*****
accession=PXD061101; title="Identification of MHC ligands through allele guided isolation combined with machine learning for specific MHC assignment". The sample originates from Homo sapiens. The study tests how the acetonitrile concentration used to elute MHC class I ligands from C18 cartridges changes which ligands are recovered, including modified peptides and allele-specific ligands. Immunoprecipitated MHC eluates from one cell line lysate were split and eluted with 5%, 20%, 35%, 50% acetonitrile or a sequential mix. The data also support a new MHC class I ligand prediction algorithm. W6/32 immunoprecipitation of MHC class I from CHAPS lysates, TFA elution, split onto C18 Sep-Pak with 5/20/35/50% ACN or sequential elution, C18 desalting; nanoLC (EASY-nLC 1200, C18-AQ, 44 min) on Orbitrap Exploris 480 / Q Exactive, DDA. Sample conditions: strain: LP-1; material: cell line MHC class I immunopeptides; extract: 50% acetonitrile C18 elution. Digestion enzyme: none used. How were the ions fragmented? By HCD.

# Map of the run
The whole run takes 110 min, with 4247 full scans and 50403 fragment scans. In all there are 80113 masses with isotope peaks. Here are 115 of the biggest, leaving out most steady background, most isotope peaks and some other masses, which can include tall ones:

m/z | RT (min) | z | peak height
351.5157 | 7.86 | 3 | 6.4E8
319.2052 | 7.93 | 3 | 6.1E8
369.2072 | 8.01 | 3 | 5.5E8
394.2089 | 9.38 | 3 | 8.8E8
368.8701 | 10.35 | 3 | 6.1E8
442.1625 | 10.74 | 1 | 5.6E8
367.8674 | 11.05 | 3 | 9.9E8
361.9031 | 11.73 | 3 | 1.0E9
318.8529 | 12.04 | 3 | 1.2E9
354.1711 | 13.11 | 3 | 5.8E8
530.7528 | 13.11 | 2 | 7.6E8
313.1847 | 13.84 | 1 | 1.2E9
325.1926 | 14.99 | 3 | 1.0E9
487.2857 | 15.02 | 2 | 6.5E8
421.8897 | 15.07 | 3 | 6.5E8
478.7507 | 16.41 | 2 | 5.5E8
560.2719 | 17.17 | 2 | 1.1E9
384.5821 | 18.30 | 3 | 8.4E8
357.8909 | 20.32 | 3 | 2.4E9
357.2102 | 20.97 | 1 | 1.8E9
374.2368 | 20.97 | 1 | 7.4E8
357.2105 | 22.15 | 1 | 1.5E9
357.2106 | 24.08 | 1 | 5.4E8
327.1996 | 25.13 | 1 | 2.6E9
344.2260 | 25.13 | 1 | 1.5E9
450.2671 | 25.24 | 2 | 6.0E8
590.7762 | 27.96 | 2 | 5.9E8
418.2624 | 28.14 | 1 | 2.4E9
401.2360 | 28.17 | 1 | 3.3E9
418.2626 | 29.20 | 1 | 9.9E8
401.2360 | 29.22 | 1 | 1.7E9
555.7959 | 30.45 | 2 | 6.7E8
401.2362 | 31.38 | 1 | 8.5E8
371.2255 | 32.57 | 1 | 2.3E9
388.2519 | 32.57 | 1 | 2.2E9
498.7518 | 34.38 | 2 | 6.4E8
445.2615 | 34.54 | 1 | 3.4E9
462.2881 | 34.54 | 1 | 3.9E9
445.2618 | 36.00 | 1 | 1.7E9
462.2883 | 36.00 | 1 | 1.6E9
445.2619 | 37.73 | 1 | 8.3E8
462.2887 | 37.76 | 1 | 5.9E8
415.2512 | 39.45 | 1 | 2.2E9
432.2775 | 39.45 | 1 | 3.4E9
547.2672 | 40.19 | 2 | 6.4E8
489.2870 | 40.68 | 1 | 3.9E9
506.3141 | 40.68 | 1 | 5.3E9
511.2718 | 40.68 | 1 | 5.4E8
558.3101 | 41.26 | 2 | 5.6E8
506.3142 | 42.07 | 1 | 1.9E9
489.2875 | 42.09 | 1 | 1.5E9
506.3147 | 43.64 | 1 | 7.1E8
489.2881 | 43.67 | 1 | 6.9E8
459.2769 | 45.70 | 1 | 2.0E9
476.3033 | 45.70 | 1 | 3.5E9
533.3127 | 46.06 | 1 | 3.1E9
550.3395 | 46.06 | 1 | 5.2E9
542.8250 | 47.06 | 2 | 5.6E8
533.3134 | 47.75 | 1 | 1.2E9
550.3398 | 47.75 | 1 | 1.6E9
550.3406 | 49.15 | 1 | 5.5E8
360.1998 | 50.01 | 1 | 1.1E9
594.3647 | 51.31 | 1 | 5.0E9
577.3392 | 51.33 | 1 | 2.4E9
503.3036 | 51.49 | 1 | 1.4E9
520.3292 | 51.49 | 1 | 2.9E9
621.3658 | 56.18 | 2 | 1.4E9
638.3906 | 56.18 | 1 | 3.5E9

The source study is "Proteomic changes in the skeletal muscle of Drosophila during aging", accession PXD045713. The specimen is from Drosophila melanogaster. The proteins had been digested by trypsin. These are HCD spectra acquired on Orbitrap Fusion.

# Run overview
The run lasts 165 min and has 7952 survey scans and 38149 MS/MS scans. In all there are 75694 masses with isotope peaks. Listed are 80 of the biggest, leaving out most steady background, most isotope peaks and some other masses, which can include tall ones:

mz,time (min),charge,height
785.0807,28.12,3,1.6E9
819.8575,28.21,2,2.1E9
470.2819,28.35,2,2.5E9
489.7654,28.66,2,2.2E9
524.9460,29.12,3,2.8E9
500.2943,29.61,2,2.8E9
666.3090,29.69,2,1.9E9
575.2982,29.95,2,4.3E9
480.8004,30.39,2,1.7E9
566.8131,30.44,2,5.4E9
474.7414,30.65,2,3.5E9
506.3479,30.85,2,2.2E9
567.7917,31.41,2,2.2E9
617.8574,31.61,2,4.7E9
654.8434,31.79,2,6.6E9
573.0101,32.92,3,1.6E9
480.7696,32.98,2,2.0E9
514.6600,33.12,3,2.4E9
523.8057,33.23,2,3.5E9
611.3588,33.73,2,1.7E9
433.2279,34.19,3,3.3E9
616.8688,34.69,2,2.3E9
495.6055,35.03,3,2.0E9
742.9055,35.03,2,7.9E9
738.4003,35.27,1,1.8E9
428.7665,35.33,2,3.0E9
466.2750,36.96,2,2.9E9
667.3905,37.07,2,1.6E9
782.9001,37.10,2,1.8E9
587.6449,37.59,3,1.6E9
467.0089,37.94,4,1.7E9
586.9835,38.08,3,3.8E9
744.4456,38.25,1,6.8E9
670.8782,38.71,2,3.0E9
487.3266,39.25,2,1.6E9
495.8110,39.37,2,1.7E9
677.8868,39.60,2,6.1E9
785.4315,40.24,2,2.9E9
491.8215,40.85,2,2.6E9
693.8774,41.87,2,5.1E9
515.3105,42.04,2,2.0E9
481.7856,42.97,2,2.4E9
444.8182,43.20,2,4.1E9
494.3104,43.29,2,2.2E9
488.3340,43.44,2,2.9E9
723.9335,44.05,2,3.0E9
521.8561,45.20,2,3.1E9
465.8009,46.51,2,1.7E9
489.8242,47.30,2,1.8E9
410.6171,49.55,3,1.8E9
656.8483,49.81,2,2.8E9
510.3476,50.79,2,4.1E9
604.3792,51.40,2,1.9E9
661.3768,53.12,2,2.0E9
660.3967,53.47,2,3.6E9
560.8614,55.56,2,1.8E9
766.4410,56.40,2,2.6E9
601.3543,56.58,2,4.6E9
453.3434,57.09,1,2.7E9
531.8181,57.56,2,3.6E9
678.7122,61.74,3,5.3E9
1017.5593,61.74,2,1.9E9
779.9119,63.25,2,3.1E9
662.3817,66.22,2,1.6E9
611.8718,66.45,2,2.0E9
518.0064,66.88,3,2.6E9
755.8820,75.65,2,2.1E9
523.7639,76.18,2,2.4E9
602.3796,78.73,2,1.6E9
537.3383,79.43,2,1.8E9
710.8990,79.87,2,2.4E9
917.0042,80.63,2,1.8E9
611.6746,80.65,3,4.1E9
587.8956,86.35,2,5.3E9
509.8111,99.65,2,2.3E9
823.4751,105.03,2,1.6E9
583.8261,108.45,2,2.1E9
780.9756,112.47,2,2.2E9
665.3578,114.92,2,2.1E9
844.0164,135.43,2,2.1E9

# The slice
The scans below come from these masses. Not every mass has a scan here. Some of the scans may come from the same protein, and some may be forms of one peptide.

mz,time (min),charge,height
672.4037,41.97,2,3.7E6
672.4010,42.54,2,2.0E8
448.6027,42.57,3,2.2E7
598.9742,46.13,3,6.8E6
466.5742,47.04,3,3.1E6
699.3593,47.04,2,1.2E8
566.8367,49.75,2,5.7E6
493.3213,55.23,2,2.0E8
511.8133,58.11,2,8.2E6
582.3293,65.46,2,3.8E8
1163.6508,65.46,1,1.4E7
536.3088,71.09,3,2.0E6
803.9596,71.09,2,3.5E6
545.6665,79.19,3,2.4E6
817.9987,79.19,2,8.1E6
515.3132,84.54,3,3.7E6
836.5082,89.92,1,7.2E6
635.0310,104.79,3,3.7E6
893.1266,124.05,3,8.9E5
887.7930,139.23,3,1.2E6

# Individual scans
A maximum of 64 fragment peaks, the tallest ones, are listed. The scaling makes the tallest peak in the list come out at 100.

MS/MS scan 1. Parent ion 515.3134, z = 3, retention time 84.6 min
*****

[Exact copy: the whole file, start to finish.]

accession=PXD061101; title="Identification of MHC ligands through allele guided isolation combined with machine learning for specific MHC assignment". The sample originates from Homo sapiens. The study tests how the acetonitrile concentration used to elute MHC class I ligands from C18 cartridges changes which ligands are recovered, including modified peptides and allele-specific ligands. Immunoprecipitated MHC eluates from one cell line lysate were split and eluted with 5%, 20%, 35%, 50% acetonitrile or a sequential mix. The data also support a new MHC class I ligand prediction algorithm. W6/32 immunoprecipitation of MHC class I from CHAPS lysates, TFA elution, split onto C18 Sep-Pak with 5/20/35/50% ACN or sequential elution, C18 desalting; nanoLC (EASY-nLC 1200, C18-AQ, 44 min) on Orbitrap Exploris 480 / Q Exactive, DDA. Sample conditions: strain: LP-1; material: cell line MHC class I immunopeptides; extract: 50% acetonitrile C18 elution. Digestion enzyme: none used. How were the ions fragmented? By HCD.

# Map of the run
The whole run takes 110 min, with 4247 full scans and 50403 fragment scans. In all there are 80113 masses with isotope peaks. Here are 115 of the biggest, leaving out most steady background, most isotope peaks and some other masses, which can include tall ones:

m/z | RT (min) | z | peak height
351.5157 | 7.86 | 3 | 6.4E8
319.2052 | 7.93 | 3 | 6.1E8
369.2072 | 8.01 | 3 | 5.5E8
394.2089 | 9.38 | 3 | 8.8E8
368.8701 | 10.35 | 3 | 6.1E8
442.1625 | 10.74 | 1 | 5.6E8
367.8674 | 11.05 | 3 | 9.9E8
361.9031 | 11.73 | 3 | 1.0E9
318.8529 | 12.04 | 3 | 1.2E9
354.1711 | 13.11 | 3 | 5.8E8
530.7528 | 13.11 | 2 | 7.6E8
313.1847 | 13.84 | 1 | 1.2E9
325.1926 | 14.99 | 3 | 1.0E9
487.2857 | 15.02 | 2 | 6.5E8
421.8897 | 15.07 | 3 | 6.5E8
478.7507 | 16.41 | 2 | 5.5E8
560.2719 | 17.17 | 2 | 1.1E9
384.5821 | 18.30 | 3 | 8.4E8
357.8909 | 20.32 | 3 | 2.4E9
357.2102 | 20.97 | 1 | 1.8E9
374.2368 | 20.97 | 1 | 7.4E8
357.2105 | 22.15 | 1 | 1.5E9
357.2106 | 24.08 | 1 | 5.4E8
327.1996 | 25.13 | 1 | 2.6E9
344.2260 | 25.13 | 1 | 1.5E9
450.2671 | 25.24 | 2 | 6.0E8
590.7762 | 27.96 | 2 | 5.9E8
418.2624 | 28.14 | 1 | 2.4E9
401.2360 | 28.17 | 1 | 3.3E9
418.2626 | 29.20 | 1 | 9.9E8
401.2360 | 29.22 | 1 | 1.7E9
555.7959 | 30.45 | 2 | 6.7E8
401.2362 | 31.38 | 1 | 8.5E8
371.2255 | 32.57 | 1 | 2.3E9
388.2519 | 32.57 | 1 | 2.2E9
498.7518 | 34.38 | 2 | 6.4E8
445.2615 | 34.54 | 1 | 3.4E9
462.2881 | 34.54 | 1 | 3.9E9
445.2618 | 36.00 | 1 | 1.7E9
462.2883 | 36.00 | 1 | 1.6E9
445.2619 | 37.73 | 1 | 8.3E8
462.2887 | 37.76 | 1 | 5.9E8
415.2512 | 39.45 | 1 | 2.2E9
432.2775 | 39.45 | 1 | 3.4E9
547.2672 | 40.19 | 2 | 6.4E8
489.2870 | 40.68 | 1 | 3.9E9
506.3141 | 40.68 | 1 | 5.3E9
511.2718 | 40.68 | 1 | 5.4E8
558.3101 | 41.26 | 2 | 5.6E8
506.3142 | 42.07 | 1 | 1.9E9
489.2875 | 42.09 | 1 | 1.5E9
506.3147 | 43.64 | 1 | 7.1E8
489.2881 | 43.67 | 1 | 6.9E8
459.2769 | 45.70 | 1 | 2.0E9
476.3033 | 45.70 | 1 | 3.5E9
533.3127 | 46.06 | 1 | 3.1E9
550.3395 | 46.06 | 1 | 5.2E9
542.8250 | 47.06 | 2 | 5.6E8
533.3134 | 47.75 | 1 | 1.2E9
550.3398 | 47.75 | 1 | 1.6E9
550.3406 | 49.15 | 1 | 5.5E8
360.1998 | 50.01 | 1 | 1.1E9
594.3647 | 51.31 | 1 | 5.0E9
577.3392 | 51.33 | 1 | 2.4E9
503.3036 | 51.49 | 1 | 1.4E9
520.3292 | 51.49 | 1 | 2.9E9
621.3658 | 56.18 | 2 | 1.4E9
638.3906 | 56.18 | 1 | 3.5E9

The source study is "Proteomic changes in the skeletal muscle of Drosophila during aging", accession PXD045713. The specimen is from Drosophila melanogaster. The proteins had been digested by trypsin. These are HCD spectra acquired on Orbitrap Fusion.

# Run overview
The run lasts 165 min and has 7952 survey scans and 38149 MS/MS scans. In all there are 75694 masses with isotope peaks. Listed are 80 of the biggest, leaving out most steady background, most isotope peaks and some other masses, which can include tall ones:

mz,time (min),charge,height
785.0807,28.12,3,1.6E9
819.8575,28.21,2,2.1E9
470.2819,28.35,2,2.5E9
489.7654,28.66,2,2.2E9
524.9460,29.12,3,2.8E9
500.2943,29.61,2,2.8E9
666.3090,29.69,2,1.9E9
575.2982,29.95,2,4.3E9
480.8004,30.39,2,1.7E9
566.8131,30.44,2,5.4E9
474.7414,30.65,2,3.5E9
506.3479,30.85,2,2.2E9
567.7917,31.41,2,2.2E9
617.8574,31.61,2,4.7E9
654.8434,31.79,2,6.6E9
573.0101,32.92,3,1.6E9
480.7696,32.98,2,2.0E9
514.6600,33.12,3,2.4E9
523.8057,33.23,2,3.5E9
611.3588,33.73,2,1.7E9
433.2279,34.19,3,3.3E9
616.8688,34.69,2,2.3E9
495.6055,35.03,3,2.0E9
742.9055,35.03,2,7.9E9
738.4003,35.27,1,1.8E9
428.7665,35.33,2,3.0E9
466.2750,36.96,2,2.9E9
667.3905,37.07,2,1.6E9
782.9001,37.10,2,1.8E9
587.6449,37.59,3,1.6E9
467.0089,37.94,4,1.7E9
586.9835,38.08,3,3.8E9
744.4456,38.25,1,6.8E9
670.8782,38.71,2,3.0E9
487.3266,39.25,2,1.6E9
495.8110,39.37,2,1.7E9
677.8868,39.60,2,6.1E9
785.4315,40.24,2,2.9E9
491.8215,40.85,2,2.6E9
693.8774,41.87,2,5.1E9
515.3105,42.04,2,2.0E9
481.7856,42.97,2,2.4E9
444.8182,43.20,2,4.1E9
494.3104,43.29,2,2.2E9
488.3340,43.44,2,2.9E9
723.9335,44.05,2,3.0E9
521.8561,45.20,2,3.1E9
465.8009,46.51,2,1.7E9
489.8242,47.30,2,1.8E9
410.6171,49.55,3,1.8E9
656.8483,49.81,2,2.8E9
510.3476,50.79,2,4.1E9
604.3792,51.40,2,1.9E9
661.3768,53.12,2,2.0E9
660.3967,53.47,2,3.6E9
560.8614,55.56,2,1.8E9
766.4410,56.40,2,2.6E9
601.3543,56.58,2,4.6E9
453.3434,57.09,1,2.7E9
531.8181,57.56,2,3.6E9
678.7122,61.74,3,5.3E9
1017.5593,61.74,2,1.9E9
779.9119,63.25,2,3.1E9
662.3817,66.22,2,1.6E9
611.8718,66.45,2,2.0E9
518.0064,66.88,3,2.6E9
755.8820,75.65,2,2.1E9
523.7639,76.18,2,2.4E9
602.3796,78.73,2,1.6E9
537.3383,79.43,2,1.8E9
710.8990,79.87,2,2.4E9
917.0042,80.63,2,1.8E9
611.6746,80.65,3,4.1E9
587.8956,86.35,2,5.3E9
509.8111,99.65,2,2.3E9
823.4751,105.03,2,1.6E9
583.8261,108.45,2,2.1E9
780.9756,112.47,2,2.2E9
665.3578,114.92,2,2.1E9
844.0164,135.43,2,2.1E9

# The slice
The scans below come from these masses. Not every mass has a scan here. Some of the scans may come from the same protein, and some may be forms of one peptide.

mz,time (min),charge,height
672.4037,41.97,2,3.7E6
672.4010,42.54,2,2.0E8
448.6027,42.57,3,2.2E7
598.9742,46.13,3,6.8E6
466.5742,47.04,3,3.1E6
699.3593,47.04,2,1.2E8
566.8367,49.75,2,5.7E6
493.3213,55.23,2,2.0E8
511.8133,58.11,2,8.2E6
582.3293,65.46,2,3.8E8
1163.6508,65.46,1,1.4E7
536.3088,71.09,3,2.0E6
803.9596,71.09,2,3.5E6
545.6665,79.19,3,2.4E6
817.9987,79.19,2,8.1E6
515.3132,84.54,3,3.7E6
836.5082,89.92,1,7.2E6
635.0310,104.79,3,3.7E6
893.1266,124.05,3,8.9E5
887.7930,139.23,3,1.2E6

# Individual scans
A maximum of 64 fragment peaks, the tallest ones, are listed. The scaling makes the tallest peak in the list come out at 100.

MS/MS scan 1. Parent ion 515.3134, z = 3, retention time 84.6 min